Events 2018

Thermodynamics, Potions and Poisons, Disease Detectives, Optics, and Towers

User avatar
Alex-RCHS
Member
Member
Posts: 530
Joined: November 4th, 2016, 3:46 pm
Division: C
State: NC
Location: Raleigh, NC

Re: Thermodynamics B/C

Postby Alex-RCHS » September 8th, 2017, 6:36 pm

WhatScience? wrote:Rudolf Julius Emanuel Clausis

A steel part that has the temperature of 700 degrees C is put into an oil bath to cool down. The bath must operate in between 25 and 30 degrees C. You want to use the smallest amount of oil possible to cool down the part. If the oil bath is starts at 25 C, what is the minimum amount of oil required of quench a steel part that is 175 grams?

specific heat of oil = 0.5 calories/gram C

specific heat of steel = 0.107 calories/gram C

Answer
5018.3g

Next question: Explain the 0th law of thermodynamics.
I have the ACT tomorrow why am I doing this lol
About me!
Raleigh Charter HS (NC) 2018
UNC-Chapel Hill 2022

User avatar
WhatScience?
Member
Member
Posts: 394
Joined: July 16th, 2017, 4:03 pm
Division: C
State: NJ

Re: Thermodynamics B/C

Postby WhatScience? » September 9th, 2017, 6:44 am

If thermodynamic system a is in equilibrium with thermodynamic system c, and thermodynamic system c is in equilibrium with thermodynamic system b, thermodynamic systems a and b are also in equilibrium.
"When you clean your room, you are increasing the total chaos of the universe" - Hank Green Crash Course (Entropy)

Events 2018

Thermodynamics, Potions and Poisons, Disease Detectives, Optics, and Towers

User avatar
WhatScience?
Member
Member
Posts: 394
Joined: July 16th, 2017, 4:03 pm
Division: C
State: NJ

Re: Thermodynamics B/C

Postby WhatScience? » September 9th, 2017, 6:45 am

Explain the difference in between entropy driven and enthalpy driven reactions.
"When you clean your room, you are increasing the total chaos of the universe" - Hank Green Crash Course (Entropy)

Events 2018

Thermodynamics, Potions and Poisons, Disease Detectives, Optics, and Towers

Raleway
Exalted Member
Exalted Member
Posts: 228
Joined: March 12th, 2017, 7:19 pm
Division: C
State: -

Re: Thermodynamics B/C

Postby Raleway » September 9th, 2017, 8:55 am

WhatScience? wrote:Explain the difference in between entropy driven and enthalpy driven reactions.


When using Gibb's Free Energy Equation (dG = dH - TdS) or any derivative form of that with Enthalpy and Entropy in it, that the larger of the two expressions (entropy or enthalpy) that make the reaction spontaneous will be said to have "driven" the reaction.

Question: When reading a phase change diagram. describe the kinetic energy at the triple point relative to the other three states' kinetic energy.
Sleep is for the week; one only needs it once a week :!: :geek: :roll: :?: :idea:

God bless Len Joeris | Balsaman

User avatar
WhatScience?
Member
Member
Posts: 394
Joined: July 16th, 2017, 4:03 pm
Division: C
State: NJ

Re: Thermodynamics B/C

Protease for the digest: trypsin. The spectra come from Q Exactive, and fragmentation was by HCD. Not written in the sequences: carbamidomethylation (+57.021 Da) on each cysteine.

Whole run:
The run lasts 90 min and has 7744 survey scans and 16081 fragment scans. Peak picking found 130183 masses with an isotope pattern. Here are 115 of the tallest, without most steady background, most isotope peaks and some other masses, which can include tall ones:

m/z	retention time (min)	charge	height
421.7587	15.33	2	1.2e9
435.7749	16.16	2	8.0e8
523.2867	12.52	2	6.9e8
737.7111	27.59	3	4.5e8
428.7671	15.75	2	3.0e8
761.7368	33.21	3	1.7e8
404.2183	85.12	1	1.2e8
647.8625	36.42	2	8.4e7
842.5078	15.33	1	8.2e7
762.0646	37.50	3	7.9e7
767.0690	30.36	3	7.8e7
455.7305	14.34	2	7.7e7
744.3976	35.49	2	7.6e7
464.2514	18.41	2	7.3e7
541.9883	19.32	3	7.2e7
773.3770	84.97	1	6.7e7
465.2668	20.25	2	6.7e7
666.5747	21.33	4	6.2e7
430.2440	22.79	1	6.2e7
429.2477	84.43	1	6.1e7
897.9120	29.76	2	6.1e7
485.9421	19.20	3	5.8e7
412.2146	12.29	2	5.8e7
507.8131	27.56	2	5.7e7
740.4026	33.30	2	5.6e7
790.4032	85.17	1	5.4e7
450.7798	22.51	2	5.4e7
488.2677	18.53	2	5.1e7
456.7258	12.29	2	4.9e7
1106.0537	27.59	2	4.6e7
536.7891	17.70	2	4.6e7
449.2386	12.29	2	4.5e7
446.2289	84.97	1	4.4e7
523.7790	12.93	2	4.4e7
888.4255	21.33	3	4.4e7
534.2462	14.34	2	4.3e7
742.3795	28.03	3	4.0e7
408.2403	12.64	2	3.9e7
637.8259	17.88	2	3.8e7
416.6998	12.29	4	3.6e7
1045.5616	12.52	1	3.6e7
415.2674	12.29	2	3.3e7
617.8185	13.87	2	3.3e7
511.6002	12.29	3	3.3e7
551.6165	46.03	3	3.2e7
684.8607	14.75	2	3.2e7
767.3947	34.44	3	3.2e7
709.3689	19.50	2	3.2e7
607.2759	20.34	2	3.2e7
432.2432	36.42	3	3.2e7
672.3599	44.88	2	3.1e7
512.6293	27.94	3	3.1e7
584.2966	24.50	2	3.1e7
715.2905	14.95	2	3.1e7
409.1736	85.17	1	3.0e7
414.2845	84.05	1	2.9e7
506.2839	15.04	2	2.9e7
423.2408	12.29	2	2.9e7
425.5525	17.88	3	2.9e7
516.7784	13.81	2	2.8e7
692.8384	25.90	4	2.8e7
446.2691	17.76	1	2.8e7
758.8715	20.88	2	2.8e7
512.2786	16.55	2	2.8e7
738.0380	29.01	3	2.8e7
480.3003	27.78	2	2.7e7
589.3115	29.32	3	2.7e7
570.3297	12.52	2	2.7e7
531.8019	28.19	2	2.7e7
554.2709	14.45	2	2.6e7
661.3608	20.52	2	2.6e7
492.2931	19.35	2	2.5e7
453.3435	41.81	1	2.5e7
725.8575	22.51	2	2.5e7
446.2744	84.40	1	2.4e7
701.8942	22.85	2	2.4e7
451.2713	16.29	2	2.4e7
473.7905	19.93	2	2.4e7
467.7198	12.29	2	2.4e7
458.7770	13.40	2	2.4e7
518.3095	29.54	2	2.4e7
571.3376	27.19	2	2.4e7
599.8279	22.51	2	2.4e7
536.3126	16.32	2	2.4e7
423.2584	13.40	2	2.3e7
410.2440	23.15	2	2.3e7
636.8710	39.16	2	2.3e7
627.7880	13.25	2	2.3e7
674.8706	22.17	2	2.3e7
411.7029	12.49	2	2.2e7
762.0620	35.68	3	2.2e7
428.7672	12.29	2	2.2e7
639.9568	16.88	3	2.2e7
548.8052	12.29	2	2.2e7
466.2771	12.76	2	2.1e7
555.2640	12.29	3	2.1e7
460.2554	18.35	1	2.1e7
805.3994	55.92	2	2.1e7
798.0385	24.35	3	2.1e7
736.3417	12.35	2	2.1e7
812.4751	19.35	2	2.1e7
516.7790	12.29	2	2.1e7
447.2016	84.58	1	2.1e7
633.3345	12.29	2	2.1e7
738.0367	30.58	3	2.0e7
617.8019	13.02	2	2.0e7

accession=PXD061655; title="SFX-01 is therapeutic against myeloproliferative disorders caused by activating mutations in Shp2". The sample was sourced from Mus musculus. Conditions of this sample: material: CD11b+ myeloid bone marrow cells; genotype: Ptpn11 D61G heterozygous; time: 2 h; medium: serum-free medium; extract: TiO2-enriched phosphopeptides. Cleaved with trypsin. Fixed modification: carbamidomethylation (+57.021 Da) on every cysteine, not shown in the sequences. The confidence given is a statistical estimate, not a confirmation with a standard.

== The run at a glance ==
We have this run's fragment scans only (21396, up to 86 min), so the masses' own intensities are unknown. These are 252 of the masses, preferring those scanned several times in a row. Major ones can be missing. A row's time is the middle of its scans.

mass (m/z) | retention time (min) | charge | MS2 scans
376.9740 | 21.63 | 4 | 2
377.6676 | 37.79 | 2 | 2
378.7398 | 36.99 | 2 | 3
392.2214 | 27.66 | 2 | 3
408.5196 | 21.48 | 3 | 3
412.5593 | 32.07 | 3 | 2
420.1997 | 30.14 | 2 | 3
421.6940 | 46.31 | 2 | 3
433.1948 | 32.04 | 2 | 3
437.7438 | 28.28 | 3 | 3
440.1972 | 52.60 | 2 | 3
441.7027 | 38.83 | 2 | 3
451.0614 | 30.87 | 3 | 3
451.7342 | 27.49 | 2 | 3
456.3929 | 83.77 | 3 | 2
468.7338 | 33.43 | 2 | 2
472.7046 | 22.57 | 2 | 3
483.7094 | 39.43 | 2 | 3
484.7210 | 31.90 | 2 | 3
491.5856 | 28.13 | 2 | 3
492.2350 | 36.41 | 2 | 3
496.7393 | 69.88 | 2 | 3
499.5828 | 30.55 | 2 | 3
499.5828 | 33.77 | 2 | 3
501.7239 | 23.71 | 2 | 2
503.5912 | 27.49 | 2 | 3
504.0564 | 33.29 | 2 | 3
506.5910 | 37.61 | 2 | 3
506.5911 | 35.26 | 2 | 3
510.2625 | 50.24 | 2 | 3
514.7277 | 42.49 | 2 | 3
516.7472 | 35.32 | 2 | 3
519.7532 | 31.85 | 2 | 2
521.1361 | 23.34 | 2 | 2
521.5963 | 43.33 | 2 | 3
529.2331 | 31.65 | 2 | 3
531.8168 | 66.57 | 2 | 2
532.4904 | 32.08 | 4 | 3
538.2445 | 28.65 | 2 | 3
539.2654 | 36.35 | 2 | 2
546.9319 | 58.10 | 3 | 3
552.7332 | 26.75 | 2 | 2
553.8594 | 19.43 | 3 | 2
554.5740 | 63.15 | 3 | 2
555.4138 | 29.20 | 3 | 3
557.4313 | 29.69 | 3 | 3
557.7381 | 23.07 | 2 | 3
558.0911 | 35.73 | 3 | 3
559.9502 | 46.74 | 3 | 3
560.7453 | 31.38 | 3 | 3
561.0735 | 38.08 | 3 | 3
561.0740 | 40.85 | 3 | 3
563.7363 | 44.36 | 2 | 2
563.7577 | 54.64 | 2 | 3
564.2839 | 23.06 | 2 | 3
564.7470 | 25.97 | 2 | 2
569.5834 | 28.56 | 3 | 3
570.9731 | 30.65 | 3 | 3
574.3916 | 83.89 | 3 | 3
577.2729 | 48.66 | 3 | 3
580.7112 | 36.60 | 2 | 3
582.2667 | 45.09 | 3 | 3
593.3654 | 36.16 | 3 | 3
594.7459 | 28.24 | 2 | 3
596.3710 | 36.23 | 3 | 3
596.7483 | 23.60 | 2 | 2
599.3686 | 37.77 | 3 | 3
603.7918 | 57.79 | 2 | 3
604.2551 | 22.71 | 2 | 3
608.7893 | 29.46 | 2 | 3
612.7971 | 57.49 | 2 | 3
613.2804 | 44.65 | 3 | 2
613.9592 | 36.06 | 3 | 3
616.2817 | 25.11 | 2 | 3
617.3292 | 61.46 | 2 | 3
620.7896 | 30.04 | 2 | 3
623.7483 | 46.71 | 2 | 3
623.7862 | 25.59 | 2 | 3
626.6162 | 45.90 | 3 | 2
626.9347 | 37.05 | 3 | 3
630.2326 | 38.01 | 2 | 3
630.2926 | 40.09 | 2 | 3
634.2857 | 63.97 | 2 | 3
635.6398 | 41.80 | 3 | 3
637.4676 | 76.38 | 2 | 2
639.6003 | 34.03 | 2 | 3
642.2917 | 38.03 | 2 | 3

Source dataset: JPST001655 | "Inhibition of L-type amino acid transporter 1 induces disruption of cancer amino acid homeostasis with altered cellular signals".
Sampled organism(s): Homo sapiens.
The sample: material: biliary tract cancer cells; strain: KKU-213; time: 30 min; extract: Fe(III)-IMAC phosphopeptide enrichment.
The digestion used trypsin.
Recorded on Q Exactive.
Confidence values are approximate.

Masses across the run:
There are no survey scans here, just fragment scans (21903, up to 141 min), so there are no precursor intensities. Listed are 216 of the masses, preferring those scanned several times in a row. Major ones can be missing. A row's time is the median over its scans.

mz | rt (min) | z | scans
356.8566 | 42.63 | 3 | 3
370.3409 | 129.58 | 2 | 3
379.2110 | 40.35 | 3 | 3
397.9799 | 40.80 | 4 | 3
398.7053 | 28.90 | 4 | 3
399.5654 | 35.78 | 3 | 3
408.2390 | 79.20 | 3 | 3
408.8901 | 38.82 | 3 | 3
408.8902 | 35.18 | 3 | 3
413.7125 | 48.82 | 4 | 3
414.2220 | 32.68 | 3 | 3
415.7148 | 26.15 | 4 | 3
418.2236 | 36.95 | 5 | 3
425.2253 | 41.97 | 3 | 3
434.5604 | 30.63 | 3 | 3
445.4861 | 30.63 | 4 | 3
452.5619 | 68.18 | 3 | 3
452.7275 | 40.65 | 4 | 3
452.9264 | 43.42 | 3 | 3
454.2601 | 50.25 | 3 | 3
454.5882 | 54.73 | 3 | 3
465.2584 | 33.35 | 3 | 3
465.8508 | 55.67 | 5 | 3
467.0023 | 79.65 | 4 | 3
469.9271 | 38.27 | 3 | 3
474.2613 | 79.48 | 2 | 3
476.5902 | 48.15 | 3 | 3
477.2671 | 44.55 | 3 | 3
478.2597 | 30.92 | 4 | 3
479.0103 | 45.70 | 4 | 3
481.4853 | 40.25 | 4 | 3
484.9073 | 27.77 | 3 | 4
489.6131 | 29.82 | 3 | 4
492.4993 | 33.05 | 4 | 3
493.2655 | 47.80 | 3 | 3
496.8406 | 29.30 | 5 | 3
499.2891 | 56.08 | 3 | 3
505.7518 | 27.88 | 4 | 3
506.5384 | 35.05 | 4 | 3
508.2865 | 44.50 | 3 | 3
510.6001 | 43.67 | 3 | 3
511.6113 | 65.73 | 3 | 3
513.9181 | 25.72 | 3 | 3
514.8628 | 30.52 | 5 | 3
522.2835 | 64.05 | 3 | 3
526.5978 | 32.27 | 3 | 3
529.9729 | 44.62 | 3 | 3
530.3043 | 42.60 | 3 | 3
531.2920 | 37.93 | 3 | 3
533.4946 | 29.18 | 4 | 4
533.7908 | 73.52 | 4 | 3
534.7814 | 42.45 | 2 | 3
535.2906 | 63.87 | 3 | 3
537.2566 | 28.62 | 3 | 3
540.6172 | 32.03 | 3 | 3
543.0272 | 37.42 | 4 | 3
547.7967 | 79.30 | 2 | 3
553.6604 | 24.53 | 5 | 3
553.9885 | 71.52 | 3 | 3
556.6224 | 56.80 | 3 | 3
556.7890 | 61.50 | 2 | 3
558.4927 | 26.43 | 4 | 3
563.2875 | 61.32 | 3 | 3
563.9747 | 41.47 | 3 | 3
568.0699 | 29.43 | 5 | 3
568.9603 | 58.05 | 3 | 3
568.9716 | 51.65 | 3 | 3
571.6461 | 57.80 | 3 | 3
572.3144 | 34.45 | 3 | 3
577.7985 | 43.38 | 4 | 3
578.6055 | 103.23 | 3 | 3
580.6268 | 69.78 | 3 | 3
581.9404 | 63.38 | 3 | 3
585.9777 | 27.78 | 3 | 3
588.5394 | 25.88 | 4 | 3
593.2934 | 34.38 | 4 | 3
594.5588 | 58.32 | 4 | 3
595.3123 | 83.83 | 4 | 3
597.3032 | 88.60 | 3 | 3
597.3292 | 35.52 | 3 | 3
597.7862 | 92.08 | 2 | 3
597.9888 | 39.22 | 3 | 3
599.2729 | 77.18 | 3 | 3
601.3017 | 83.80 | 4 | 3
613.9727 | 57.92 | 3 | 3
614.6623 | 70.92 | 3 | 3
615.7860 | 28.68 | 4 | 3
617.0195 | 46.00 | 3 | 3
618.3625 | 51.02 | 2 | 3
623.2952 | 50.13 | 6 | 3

Postby WhatScience? » September 9th, 2017, 10:32 am

Raleway wrote:Question: When reading a phase change diagram. describe the kinetic energy at the triple point relative to the other three states' kinetic energy.


This is what I have in relation to a phase change diagram of water. Statements would be different for something like the diagram of carbon dioxide...

The triple point is at the highest average kinetic energy possible for a solid.

A gas' average kinetic energy will be higher than the triple point when the amount of pressure is above the triple point, but lower than the triple point when the pressure is lower than the triple point.

Since at most pressure levels, liquid has a freezing point and a boiling point, the average kinetic energy of a liquid can at any given pressure be both higher or lower than the average kinetic energy at the triple point.
"When you clean your room, you are increasing the total chaos of the universe" - Hank Green Crash Course (Entropy)

Events 2018

Thermodynamics, Potions and Poisons, Disease Detectives, Optics, and Towers

User avatar
WhatScience?
Member
Member
Posts: 394
Joined: July 16th, 2017, 4:03 pm
Division: C
State: NJ

Re: Thermodynamics B/C

Postby WhatScience? » September 9th, 2017, 10:46 am

Question: van der waals equation is a correction of the ideal gas law. In which three scenarios is it most applicable and what is the reasoning behind the changes made to the equation?
"When you clean your room, you are increasing the total chaos of the universe" - Hank Green Crash Course (Entropy)

Events 2018

Thermodynamics, Potions and Poisons, Disease Detectives, Optics, and Towers

Kavar
Member
Member
Posts: 1
Joined: January 21st, 2017, 12:11 pm
Division: C
State: NC

Re: Thermodynamics B/C

Postby Kavar » September 10th, 2017, 10:01 am

wzhang5460 wrote:D
Credits to Khan Academy lol.

I believe you are mistaken. The answer should be C if you cancel out the values correctly. Credits to Khan Academy ;) :D .

User avatar
WhatScience?
Member
Member
Posts: 394
Joined: July 16th, 2017, 4:03 pm
Division: C
State: NJ

Re: Thermodynamics B/C

Postby WhatScience? » September 10th, 2017, 12:22 pm

WhatScience? wrote:Question: van der waals equation is a correction of the ideal gas law. In which three scenarios is it most applicable and what is the reasoning behind the changes made to the equation?
"When you clean your room, you are increasing the total chaos of the universe" - Hank Green Crash Course (Entropy)

Events 2018

Thermodynamics, Potions and Poisons, Disease Detectives, Optics, and Towers


Return to “2018 Question Marathons”

Who is online

Users browsing this forum: No registered users and 4 guests